28. Zhao H: Ischemic postconditioning as a novel avenue to protect against brain injury after stroke. J Cereb Blood Flow Metab 2009; 29:873–85

29. Okamoto F, Allen BS, Buckberg GD, Bugyi H, Leaf J: Reperfusion conditions: Importance of ensuring gentle versus sudden reperfusion during relief of coronary occlusion. J Thorac Cardiovasc Surg 1986; 92:613–20

30. Bopassa JC, Ferrera R, Gateau-Roesch O, Couture-Lepetit E, Ovize M: PI 3-kinase regulates the mitochondrial transition pore in controlled reperfusion and postconditioning. Cardiovasc Res 2006; 69:178–85

31. Xu X, Chua CC, Gao J, Hamdy RC, Chua BH: Humanin is a novel neuroprotective agent against stroke. Stroke 2006; 37:2613–9

32. Zhuang S, Schnellmann RG: A death-promoting role for extracellular signal-regulated kinase. J Pharmacol Exp Ther 2006; 319:991–7

33. Niyaz M, Numakawa T, Matsuki Y, Kumamaru E, Adachi N, Kitazawa H, Kunugi H, Kudo M: MCI-186 prevents brain tissue from neuronal damage in cerebral infarction through the activation of intracellular signaling. J Neurosci Res 2007; 85:2933–42

34. Sun X, Zhou H, Luo X, Li S, Yu D, Hua J, Mu D, Mao M: Neuroprotection of brain-derived neurotrophic factor against hypoxic injury in vitro requires activation of extracellular signal-regulated kinase and phosphatidylinositol 3-kinase. Int J Dev Neurosci 2008; 26:363–70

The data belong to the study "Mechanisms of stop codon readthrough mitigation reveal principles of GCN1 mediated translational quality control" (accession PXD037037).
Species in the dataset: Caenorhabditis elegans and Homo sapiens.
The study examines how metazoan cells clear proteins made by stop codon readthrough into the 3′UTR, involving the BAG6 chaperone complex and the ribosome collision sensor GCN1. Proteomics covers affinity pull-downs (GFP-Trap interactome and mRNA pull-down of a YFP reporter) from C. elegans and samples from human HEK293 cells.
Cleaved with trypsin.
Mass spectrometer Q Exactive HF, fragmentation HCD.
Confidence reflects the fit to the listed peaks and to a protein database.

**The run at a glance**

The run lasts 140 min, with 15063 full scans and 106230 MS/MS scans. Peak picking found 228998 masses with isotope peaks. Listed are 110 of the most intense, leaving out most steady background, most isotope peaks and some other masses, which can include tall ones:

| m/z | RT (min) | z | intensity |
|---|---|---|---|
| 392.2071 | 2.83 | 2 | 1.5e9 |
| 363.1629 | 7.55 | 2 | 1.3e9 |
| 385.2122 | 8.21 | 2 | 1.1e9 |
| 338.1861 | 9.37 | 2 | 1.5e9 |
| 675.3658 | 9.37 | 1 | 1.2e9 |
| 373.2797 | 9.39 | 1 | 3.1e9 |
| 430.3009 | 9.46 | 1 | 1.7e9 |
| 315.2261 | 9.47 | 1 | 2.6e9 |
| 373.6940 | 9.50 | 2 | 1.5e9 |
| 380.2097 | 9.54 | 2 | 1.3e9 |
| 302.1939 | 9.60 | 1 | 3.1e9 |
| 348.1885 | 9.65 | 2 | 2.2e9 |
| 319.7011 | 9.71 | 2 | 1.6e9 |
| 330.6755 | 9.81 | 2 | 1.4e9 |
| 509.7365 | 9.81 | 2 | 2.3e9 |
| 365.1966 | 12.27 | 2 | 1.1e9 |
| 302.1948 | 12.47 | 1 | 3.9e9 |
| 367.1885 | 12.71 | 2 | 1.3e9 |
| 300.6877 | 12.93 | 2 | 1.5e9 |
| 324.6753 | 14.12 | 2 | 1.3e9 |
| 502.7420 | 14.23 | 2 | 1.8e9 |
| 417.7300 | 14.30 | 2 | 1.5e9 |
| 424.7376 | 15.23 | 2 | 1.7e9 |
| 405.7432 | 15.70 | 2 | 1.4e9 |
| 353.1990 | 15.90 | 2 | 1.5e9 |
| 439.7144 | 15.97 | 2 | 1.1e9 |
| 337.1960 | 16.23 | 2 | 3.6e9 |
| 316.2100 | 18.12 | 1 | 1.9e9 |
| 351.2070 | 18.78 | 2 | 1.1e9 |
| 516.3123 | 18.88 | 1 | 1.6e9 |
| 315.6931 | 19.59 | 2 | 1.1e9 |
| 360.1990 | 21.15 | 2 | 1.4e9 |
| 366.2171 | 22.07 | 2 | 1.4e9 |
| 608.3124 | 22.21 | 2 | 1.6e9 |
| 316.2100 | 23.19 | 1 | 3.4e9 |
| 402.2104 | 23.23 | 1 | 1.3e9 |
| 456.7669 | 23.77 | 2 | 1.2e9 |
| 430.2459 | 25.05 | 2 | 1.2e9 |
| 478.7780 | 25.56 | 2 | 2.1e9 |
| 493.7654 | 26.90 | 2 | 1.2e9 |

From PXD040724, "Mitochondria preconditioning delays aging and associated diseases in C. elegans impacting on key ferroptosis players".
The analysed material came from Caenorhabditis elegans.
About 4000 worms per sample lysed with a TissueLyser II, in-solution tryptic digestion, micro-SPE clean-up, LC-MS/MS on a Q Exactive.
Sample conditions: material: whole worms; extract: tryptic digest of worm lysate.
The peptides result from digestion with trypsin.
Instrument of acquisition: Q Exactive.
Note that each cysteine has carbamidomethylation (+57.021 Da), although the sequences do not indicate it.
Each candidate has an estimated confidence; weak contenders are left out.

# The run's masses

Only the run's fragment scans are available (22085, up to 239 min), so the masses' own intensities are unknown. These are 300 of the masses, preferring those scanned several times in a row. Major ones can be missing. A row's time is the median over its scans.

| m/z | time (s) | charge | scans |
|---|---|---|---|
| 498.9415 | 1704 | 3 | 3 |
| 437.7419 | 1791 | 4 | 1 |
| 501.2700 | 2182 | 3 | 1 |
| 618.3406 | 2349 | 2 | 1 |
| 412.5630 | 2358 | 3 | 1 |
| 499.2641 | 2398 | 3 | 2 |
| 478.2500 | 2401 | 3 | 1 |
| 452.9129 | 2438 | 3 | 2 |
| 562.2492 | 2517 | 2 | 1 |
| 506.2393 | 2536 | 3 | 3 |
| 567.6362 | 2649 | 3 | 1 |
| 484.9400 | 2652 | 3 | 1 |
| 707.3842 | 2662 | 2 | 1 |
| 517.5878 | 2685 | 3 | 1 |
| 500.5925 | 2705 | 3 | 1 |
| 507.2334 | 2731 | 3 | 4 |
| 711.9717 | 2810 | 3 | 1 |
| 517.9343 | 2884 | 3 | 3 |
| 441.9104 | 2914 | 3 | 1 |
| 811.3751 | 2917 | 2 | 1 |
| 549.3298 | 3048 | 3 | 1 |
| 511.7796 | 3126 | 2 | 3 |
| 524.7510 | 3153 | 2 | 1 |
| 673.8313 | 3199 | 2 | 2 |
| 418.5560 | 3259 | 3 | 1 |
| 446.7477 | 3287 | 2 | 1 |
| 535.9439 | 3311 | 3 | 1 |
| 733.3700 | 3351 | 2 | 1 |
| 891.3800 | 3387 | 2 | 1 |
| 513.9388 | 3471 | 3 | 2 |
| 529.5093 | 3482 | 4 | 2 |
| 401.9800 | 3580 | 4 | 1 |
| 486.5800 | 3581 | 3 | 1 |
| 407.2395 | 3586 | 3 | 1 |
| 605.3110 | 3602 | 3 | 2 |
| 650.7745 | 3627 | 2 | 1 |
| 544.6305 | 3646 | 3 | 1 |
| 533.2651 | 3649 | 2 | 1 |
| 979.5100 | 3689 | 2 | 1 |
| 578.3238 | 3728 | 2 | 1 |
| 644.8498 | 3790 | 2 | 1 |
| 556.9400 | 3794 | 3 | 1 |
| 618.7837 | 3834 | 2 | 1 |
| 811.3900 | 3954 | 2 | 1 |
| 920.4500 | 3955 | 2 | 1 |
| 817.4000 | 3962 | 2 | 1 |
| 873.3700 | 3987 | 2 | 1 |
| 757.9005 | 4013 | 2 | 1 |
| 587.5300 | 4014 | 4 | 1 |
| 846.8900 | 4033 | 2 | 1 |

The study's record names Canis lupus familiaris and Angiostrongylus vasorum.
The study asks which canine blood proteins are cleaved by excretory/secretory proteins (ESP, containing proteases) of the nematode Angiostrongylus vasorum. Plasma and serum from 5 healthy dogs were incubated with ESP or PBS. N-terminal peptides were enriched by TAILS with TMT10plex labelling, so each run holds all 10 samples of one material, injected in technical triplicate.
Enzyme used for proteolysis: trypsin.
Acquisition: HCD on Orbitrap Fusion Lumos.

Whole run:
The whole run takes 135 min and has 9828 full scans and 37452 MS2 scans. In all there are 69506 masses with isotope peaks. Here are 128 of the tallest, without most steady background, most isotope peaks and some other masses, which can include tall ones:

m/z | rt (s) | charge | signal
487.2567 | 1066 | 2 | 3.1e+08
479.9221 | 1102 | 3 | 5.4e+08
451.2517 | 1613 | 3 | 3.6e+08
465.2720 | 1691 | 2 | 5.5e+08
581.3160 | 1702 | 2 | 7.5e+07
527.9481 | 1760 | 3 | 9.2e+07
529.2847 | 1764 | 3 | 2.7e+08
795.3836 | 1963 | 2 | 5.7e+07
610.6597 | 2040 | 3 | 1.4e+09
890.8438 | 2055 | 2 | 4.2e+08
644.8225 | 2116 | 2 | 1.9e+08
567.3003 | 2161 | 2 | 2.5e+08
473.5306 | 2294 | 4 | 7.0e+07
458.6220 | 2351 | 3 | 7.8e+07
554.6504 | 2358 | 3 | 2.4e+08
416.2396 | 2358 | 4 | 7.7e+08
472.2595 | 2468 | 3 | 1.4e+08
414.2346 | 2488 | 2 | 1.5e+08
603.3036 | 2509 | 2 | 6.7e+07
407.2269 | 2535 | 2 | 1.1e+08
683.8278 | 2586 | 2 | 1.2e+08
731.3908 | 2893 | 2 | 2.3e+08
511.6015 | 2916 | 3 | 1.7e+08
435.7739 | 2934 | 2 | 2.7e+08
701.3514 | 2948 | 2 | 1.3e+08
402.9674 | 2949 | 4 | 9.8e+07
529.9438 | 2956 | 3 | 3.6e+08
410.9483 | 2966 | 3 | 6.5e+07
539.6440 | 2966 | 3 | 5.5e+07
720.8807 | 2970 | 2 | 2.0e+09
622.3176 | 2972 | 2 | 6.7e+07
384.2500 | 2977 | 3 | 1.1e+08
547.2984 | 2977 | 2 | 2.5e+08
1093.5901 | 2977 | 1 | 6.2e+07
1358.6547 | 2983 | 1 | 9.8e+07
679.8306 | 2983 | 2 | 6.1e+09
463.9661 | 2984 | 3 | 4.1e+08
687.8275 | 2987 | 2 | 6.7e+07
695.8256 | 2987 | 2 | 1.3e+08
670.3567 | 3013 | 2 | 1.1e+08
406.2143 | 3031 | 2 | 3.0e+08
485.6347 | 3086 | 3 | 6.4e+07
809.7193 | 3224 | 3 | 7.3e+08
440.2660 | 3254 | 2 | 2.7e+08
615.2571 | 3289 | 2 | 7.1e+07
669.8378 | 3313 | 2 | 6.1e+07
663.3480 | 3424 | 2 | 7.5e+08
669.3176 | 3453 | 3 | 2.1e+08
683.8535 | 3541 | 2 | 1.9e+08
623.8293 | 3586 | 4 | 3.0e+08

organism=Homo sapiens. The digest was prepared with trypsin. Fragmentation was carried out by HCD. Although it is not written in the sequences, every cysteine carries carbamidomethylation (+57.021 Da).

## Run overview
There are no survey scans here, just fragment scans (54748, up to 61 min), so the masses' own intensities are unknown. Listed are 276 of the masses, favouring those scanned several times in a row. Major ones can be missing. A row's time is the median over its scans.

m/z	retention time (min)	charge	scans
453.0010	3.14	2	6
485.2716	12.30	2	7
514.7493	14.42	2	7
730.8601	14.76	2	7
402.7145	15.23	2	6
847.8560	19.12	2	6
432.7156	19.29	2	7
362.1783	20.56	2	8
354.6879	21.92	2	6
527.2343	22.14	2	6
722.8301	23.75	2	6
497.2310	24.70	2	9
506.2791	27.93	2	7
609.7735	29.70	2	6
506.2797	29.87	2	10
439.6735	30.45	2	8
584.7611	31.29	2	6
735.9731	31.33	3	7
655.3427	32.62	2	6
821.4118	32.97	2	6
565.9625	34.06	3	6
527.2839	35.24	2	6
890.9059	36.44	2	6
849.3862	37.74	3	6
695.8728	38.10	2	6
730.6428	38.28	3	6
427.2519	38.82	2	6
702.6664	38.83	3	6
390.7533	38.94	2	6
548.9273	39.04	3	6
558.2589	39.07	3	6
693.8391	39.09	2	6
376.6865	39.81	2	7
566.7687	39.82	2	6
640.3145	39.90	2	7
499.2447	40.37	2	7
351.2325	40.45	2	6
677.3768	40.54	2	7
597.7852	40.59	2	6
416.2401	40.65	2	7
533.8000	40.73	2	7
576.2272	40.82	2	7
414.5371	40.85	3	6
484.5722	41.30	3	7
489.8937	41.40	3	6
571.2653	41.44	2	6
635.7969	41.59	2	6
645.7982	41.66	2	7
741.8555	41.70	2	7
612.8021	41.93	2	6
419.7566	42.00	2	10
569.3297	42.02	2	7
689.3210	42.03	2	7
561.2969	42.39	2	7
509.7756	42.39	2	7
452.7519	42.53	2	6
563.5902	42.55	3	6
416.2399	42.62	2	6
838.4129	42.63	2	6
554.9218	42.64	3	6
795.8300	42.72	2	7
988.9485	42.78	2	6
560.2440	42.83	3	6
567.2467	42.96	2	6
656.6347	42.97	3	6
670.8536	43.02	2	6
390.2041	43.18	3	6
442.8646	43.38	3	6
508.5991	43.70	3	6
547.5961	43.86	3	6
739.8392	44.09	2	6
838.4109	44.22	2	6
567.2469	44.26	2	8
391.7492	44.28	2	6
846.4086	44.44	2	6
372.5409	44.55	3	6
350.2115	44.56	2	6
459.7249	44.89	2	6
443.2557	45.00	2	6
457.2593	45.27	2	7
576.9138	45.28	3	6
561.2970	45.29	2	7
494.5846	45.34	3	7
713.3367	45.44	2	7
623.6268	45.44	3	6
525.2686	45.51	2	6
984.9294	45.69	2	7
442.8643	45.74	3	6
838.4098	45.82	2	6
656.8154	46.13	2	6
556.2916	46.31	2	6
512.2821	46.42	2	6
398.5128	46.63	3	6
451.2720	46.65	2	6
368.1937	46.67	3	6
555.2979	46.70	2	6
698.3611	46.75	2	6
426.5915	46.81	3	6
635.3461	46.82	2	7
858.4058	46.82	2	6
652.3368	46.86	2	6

35. Kilic E, Kilic U, Soliz J, Bassetti CL, Gassmann M, Hermann DM: Brain-derived erythropoietin protects from focal cerebral ischemia by dual activation of ERK-1/-2 and Akt pathways. FASEB J 2005; 19:2026–8

36. Hasegawa Y, Hamada J, Morioka M, Yano S, Kawano T, Kai Y, Fukunaga K, Ushio Y: Neuroprotective effect of postischemic administration of sodium orthovanadate in rats with transient middle cerebral artery occlusion. J Cereb Blood Flow Metab 2003; 23:1040–51

37. Juhaszova M, Zorov DB, Kim SH, Pepe S, Fu Q, Fishbein KW, Ziman BD, Wang S, Ytrehus K, Antos CL, Olson EN, Sollott SJ: Glycogen synthase kinase-3beta mediates convergence of protection signaling to inhibit the mitochondrial permeability transition pore. J Clin Invest 2004; 113:1535–49

38. Christophe M, Nicolas S: Mitochondria: A target for neuroprotective interventions in cerebral ischemia-reperfusion. Curr Drug Targets 2005; 6:821–33

Cited By:

This article has been cited 3 time(s).

Biomolecules & Therapeutics
Neuroprotective Effect of Taurine against Oxidative Stress-Induced Damages in Neuronal Cells
Yeon, JA; Kim, SJ
Biomolecules & Therapeutics, 18(1): 24-31.
Ischemic postconditioning during reperfusion attenuates oxidative stress and intestinal mucosal apoptosis induced by intestinal ischemia/reperfusion via aldose reductase
Wen, SH; Ling, YH; Li, Y; Li, C; Liu, JX; Li, YS; Yao, X; Xia, ZQ; Liu, KX
Surgery, 153(4): 555-564.
Postconditioning and Controlled Reperfusion: The Nerve of It All
Vinten-Johansen, J
Anesthesiology, 111(6): 1177-1179.
PDF (109) | CrossRef
Back to Top | Article Outline

© 2009 American Society of Anesthesiologists, Inc.

Publication of an advertisement in Anesthesiology Online does not constitute endorsement by the American Society of Anesthesiologists, Inc. or Lippincott Williams & Wilkins, Inc. of the product or service being advertised.

Article Tools